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Sarah's Take: New rules will speed up game

Special to MLB.com

Major League Baseball recently announced new rules that should make the game safer for middle infielders and faster to watch. I applaud their efforts.

During the National League Division Series between the Los Angeles Dodgers and the New York Mets last season, a controversial slide by the Dodgers' Chase Utley sparked a fierce debate that led to this rule change. Although Utley's late slide appeared to be legal, Mets shortstop Ruben Tejada suffered a broken leg on the play.

Major League Baseball recently announced new rules that should make the game safer for middle infielders and faster to watch. I applaud their efforts.

During the National League Division Series between the Los Angeles Dodgers and the New York Mets last season, a controversial slide by the Dodgers' Chase Utley sparked a fierce debate that led to this rule change. Although Utley's late slide appeared to be legal, Mets shortstop Ruben Tejada suffered a broken leg on the play.

From an early age, baseball players have been taught to break up a potential double play no matter what it takes. Of course, no one likes to see a player injured, but injuries are a part of the game. Utley broke up a potential double play that helped the Dodgers win the game, but the Mets ignored the controversy surrounding the late slide and dealt well with the possibly devastating injury to knock out the favored Dodgers and then beat the Chicago Cubs in the NL Championship Series before advancing to the World Series,where they lost to the Kansas City Royals.

The Mets showed a never-say-die attitude when they had adversity during the playoffs, and they always played clean and fairly no matter what happened to them. Their manager, Terry Collins, and their players should be respected for their honorable sportsmanship displayed during their improbable playoff run. Baseball needs more teams like the Mets of 2015.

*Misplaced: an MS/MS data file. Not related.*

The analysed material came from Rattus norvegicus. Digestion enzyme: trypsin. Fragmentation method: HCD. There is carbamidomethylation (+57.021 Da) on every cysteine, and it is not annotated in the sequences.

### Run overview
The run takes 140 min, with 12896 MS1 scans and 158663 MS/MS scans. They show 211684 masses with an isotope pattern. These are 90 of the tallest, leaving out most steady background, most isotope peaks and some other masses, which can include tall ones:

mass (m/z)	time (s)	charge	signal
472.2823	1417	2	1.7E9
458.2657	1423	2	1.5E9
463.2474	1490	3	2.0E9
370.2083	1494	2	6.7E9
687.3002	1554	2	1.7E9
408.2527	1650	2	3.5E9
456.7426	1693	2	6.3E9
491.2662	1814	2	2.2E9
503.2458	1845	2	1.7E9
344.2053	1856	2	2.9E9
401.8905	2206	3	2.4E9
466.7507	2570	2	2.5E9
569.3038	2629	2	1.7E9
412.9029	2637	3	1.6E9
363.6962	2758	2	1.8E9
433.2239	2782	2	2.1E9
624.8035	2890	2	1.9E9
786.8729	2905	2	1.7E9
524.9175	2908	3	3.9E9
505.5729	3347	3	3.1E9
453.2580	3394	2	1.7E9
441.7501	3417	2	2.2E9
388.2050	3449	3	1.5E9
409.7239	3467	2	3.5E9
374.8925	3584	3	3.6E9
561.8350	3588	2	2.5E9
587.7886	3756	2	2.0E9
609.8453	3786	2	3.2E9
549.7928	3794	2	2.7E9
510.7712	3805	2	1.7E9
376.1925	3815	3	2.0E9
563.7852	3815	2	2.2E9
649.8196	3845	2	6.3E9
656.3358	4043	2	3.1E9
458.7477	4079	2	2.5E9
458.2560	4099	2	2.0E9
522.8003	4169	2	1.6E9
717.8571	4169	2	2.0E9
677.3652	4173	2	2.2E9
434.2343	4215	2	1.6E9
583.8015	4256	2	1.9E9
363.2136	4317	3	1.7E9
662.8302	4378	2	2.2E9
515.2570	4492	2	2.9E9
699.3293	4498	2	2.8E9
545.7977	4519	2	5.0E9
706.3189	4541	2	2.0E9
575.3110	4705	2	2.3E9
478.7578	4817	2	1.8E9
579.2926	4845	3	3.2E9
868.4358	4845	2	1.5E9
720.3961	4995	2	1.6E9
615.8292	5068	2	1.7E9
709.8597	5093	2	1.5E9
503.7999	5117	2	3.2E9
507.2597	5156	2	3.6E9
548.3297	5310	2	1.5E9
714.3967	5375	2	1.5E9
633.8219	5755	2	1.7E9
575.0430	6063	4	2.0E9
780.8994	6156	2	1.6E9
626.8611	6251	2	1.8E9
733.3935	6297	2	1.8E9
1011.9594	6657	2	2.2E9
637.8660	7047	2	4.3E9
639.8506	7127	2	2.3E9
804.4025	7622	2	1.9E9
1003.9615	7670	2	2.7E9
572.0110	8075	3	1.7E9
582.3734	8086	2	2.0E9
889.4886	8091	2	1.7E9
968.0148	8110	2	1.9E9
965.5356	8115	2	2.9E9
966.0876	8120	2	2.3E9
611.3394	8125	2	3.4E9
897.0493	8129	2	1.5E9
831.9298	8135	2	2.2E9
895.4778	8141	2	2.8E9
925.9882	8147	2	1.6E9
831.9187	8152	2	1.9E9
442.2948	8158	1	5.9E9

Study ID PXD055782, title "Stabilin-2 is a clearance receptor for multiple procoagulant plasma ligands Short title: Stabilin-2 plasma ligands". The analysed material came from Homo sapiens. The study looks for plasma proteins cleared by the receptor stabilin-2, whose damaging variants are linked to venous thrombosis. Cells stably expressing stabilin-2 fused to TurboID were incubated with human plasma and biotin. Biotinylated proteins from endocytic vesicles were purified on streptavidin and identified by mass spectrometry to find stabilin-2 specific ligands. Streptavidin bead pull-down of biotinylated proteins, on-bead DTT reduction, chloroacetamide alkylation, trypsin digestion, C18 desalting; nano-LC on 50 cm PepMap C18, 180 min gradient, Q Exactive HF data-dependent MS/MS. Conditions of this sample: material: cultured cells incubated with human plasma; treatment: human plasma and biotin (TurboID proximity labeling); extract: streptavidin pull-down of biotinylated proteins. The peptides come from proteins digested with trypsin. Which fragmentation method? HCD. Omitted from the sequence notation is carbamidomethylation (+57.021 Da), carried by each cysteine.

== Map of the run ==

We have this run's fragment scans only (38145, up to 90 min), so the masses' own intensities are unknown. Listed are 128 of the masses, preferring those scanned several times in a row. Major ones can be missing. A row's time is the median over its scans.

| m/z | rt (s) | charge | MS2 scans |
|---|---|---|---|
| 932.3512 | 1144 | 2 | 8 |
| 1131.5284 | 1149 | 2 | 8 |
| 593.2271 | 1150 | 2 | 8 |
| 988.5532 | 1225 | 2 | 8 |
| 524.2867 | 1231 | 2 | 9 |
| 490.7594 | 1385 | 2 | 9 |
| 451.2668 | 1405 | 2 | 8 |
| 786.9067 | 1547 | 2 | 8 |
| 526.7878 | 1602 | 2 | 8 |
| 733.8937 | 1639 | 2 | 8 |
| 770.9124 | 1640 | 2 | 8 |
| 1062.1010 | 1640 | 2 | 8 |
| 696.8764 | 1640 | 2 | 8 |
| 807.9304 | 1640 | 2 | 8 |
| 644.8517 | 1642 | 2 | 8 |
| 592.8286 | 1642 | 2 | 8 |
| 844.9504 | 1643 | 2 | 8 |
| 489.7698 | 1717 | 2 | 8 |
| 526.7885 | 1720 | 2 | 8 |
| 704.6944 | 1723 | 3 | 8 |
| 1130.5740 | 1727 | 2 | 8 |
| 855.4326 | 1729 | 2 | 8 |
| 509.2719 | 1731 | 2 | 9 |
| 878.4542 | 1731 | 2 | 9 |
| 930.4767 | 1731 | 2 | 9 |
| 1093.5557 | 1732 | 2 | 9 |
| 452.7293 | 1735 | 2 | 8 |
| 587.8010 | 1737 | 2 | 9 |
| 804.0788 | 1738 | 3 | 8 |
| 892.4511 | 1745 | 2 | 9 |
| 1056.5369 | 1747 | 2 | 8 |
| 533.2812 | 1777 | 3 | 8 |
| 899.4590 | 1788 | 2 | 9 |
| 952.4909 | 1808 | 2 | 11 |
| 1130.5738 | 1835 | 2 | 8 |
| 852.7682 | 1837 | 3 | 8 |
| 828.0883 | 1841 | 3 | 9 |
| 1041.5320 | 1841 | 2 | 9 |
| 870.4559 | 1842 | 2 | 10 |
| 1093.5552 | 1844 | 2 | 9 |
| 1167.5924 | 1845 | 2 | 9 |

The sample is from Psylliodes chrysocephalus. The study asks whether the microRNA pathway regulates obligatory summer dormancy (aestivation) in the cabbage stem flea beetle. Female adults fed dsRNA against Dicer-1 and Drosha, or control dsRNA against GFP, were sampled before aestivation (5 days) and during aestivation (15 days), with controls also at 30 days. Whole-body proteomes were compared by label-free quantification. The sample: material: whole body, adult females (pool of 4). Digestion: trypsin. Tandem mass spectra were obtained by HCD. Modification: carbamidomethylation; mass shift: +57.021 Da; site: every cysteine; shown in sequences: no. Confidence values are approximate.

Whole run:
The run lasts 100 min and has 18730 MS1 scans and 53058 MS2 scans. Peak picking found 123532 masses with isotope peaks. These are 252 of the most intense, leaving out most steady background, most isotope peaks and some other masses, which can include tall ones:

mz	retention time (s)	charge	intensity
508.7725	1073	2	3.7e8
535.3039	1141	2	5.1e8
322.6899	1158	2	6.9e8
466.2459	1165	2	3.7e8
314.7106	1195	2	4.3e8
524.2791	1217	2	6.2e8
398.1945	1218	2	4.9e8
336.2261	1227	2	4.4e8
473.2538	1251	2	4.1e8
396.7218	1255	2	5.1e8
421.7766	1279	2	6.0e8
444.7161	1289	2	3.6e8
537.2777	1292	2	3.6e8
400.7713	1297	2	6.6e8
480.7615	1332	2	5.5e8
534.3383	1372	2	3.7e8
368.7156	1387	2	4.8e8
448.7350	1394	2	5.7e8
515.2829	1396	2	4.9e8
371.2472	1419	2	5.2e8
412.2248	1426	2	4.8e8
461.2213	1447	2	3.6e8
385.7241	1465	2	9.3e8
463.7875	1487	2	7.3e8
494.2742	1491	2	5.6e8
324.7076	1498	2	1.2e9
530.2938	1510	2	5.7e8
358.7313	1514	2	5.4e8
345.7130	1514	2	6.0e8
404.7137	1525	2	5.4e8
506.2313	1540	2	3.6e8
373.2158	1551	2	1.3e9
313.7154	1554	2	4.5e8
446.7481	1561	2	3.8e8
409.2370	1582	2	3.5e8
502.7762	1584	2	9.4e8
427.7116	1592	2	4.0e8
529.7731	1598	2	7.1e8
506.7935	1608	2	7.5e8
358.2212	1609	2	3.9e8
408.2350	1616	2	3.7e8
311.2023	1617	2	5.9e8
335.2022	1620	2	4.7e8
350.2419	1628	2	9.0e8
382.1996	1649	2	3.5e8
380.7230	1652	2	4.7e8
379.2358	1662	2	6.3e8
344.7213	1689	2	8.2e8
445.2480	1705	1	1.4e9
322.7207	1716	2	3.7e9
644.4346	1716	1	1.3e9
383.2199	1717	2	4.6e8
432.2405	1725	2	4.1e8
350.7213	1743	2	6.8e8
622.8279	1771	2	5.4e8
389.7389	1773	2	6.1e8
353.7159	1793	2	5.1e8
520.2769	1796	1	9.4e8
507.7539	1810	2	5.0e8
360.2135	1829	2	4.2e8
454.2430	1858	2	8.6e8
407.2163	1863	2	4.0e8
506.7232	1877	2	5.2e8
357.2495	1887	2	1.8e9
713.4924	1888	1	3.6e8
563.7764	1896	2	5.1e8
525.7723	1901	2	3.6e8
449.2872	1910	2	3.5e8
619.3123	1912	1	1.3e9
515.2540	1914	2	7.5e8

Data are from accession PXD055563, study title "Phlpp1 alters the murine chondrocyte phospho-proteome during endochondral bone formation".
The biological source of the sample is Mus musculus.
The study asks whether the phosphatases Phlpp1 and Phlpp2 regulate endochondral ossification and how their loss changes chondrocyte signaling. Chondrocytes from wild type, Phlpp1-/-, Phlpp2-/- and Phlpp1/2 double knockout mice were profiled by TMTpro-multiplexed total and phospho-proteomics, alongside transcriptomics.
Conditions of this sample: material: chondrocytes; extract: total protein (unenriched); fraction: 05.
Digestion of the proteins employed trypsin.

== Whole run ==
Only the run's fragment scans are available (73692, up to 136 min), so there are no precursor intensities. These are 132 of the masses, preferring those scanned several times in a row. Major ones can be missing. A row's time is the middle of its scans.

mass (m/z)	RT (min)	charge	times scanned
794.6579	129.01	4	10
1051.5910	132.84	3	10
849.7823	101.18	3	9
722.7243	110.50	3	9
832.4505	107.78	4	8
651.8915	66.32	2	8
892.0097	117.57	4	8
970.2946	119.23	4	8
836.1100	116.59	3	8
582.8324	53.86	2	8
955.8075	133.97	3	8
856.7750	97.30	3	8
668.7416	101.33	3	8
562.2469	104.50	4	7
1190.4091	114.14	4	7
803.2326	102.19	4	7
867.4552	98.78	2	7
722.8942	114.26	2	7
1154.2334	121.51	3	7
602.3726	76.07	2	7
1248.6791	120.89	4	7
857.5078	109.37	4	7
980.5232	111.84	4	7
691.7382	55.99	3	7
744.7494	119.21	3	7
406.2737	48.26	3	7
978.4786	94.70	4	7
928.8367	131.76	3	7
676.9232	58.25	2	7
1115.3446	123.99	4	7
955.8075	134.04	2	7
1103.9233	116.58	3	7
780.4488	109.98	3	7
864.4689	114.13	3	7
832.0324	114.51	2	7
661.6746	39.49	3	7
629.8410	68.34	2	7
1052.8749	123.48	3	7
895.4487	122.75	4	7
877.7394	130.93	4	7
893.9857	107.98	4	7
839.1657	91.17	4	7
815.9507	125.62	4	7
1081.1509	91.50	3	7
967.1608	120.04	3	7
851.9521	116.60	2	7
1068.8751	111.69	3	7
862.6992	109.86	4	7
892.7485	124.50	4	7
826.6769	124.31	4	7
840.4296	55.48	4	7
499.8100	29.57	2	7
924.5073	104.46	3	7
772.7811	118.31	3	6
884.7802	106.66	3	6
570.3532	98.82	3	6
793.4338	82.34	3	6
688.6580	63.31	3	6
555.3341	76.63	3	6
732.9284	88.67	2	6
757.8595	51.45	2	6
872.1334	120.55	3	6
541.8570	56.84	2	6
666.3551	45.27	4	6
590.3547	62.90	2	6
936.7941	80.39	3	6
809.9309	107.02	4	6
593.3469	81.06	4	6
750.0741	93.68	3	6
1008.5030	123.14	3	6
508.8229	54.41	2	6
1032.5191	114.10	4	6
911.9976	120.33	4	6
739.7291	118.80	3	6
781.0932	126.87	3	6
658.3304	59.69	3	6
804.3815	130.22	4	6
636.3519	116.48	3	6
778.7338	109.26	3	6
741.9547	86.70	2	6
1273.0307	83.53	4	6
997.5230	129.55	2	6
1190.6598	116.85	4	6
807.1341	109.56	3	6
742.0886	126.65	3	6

Nowadays, baseball teams want to protect their multimillion-dollar investments. Also, baseball understands better the long-term effects of injuries, particularly to the head and neck. Major League Baseball wants to make the game safer for all players while not affecting the action.

In 2012, a year after Giants catcher Buster Posey suffered a badly dislocated ankle in a collision with a runner, baseball changed its rule about blocking the plate. No player can intentionally run over the catcher anymore. The catcher must leave a lane for the runner who is trying to score. At the time of this new rule, several retired catchers didn't like the rule, and they felt it was unnecessary. They argued it would change the game. So far, it hasn't, except for lessening the occurrences of concussions.

This week baseball said a player must slide in the path of the base. He can't go after a middle infielder to break up a double play unless he can touch the second-base bag. The new rule also removes the neighborhood play where second basemen or shortstops didn't have to touch the bag to retire a runner, and managers can request a review of these "neighborhood" plays.

The "neighborhood" play should never have been allowed in baseball, but the umpires were trying to protect the middle infielders, who usually have been smaller than other players. Taking these away will increase the offensive production in the game and make it more difficult to turn a double play. Increasing the offense will make the game more exciting and should attract more young fans.

In the quest to shorten the length of games, baseball will limit visits to the mound to 30 seconds. This needed to be done for a long while. A struggling pitcher gets a visit from his coach, who ambled to the mound. They talk about something. If the home plate umpire thinks they are spending too much time, he ambles to the mound to speed up the conversation, which doesn't do any good. Then, the pitching coach walks slowly back to the dugout to buy more time for a reliever to warm up in the bullpen. Cutting the length of visits to the mound will definitely shorten the game.

Another way to make baseball faster is to make a pinch-hitter face the pitcher. Many managers have replaced that pinch-hitter once an opposing manager brought in another reliever. These changes consume time, and they don't add to the enjoyment of the game.

The new rules should make the game more enjoyable for everyone.

Sarah D. Morris is a contributor to MLB.com.

 

Los Angeles Dodgers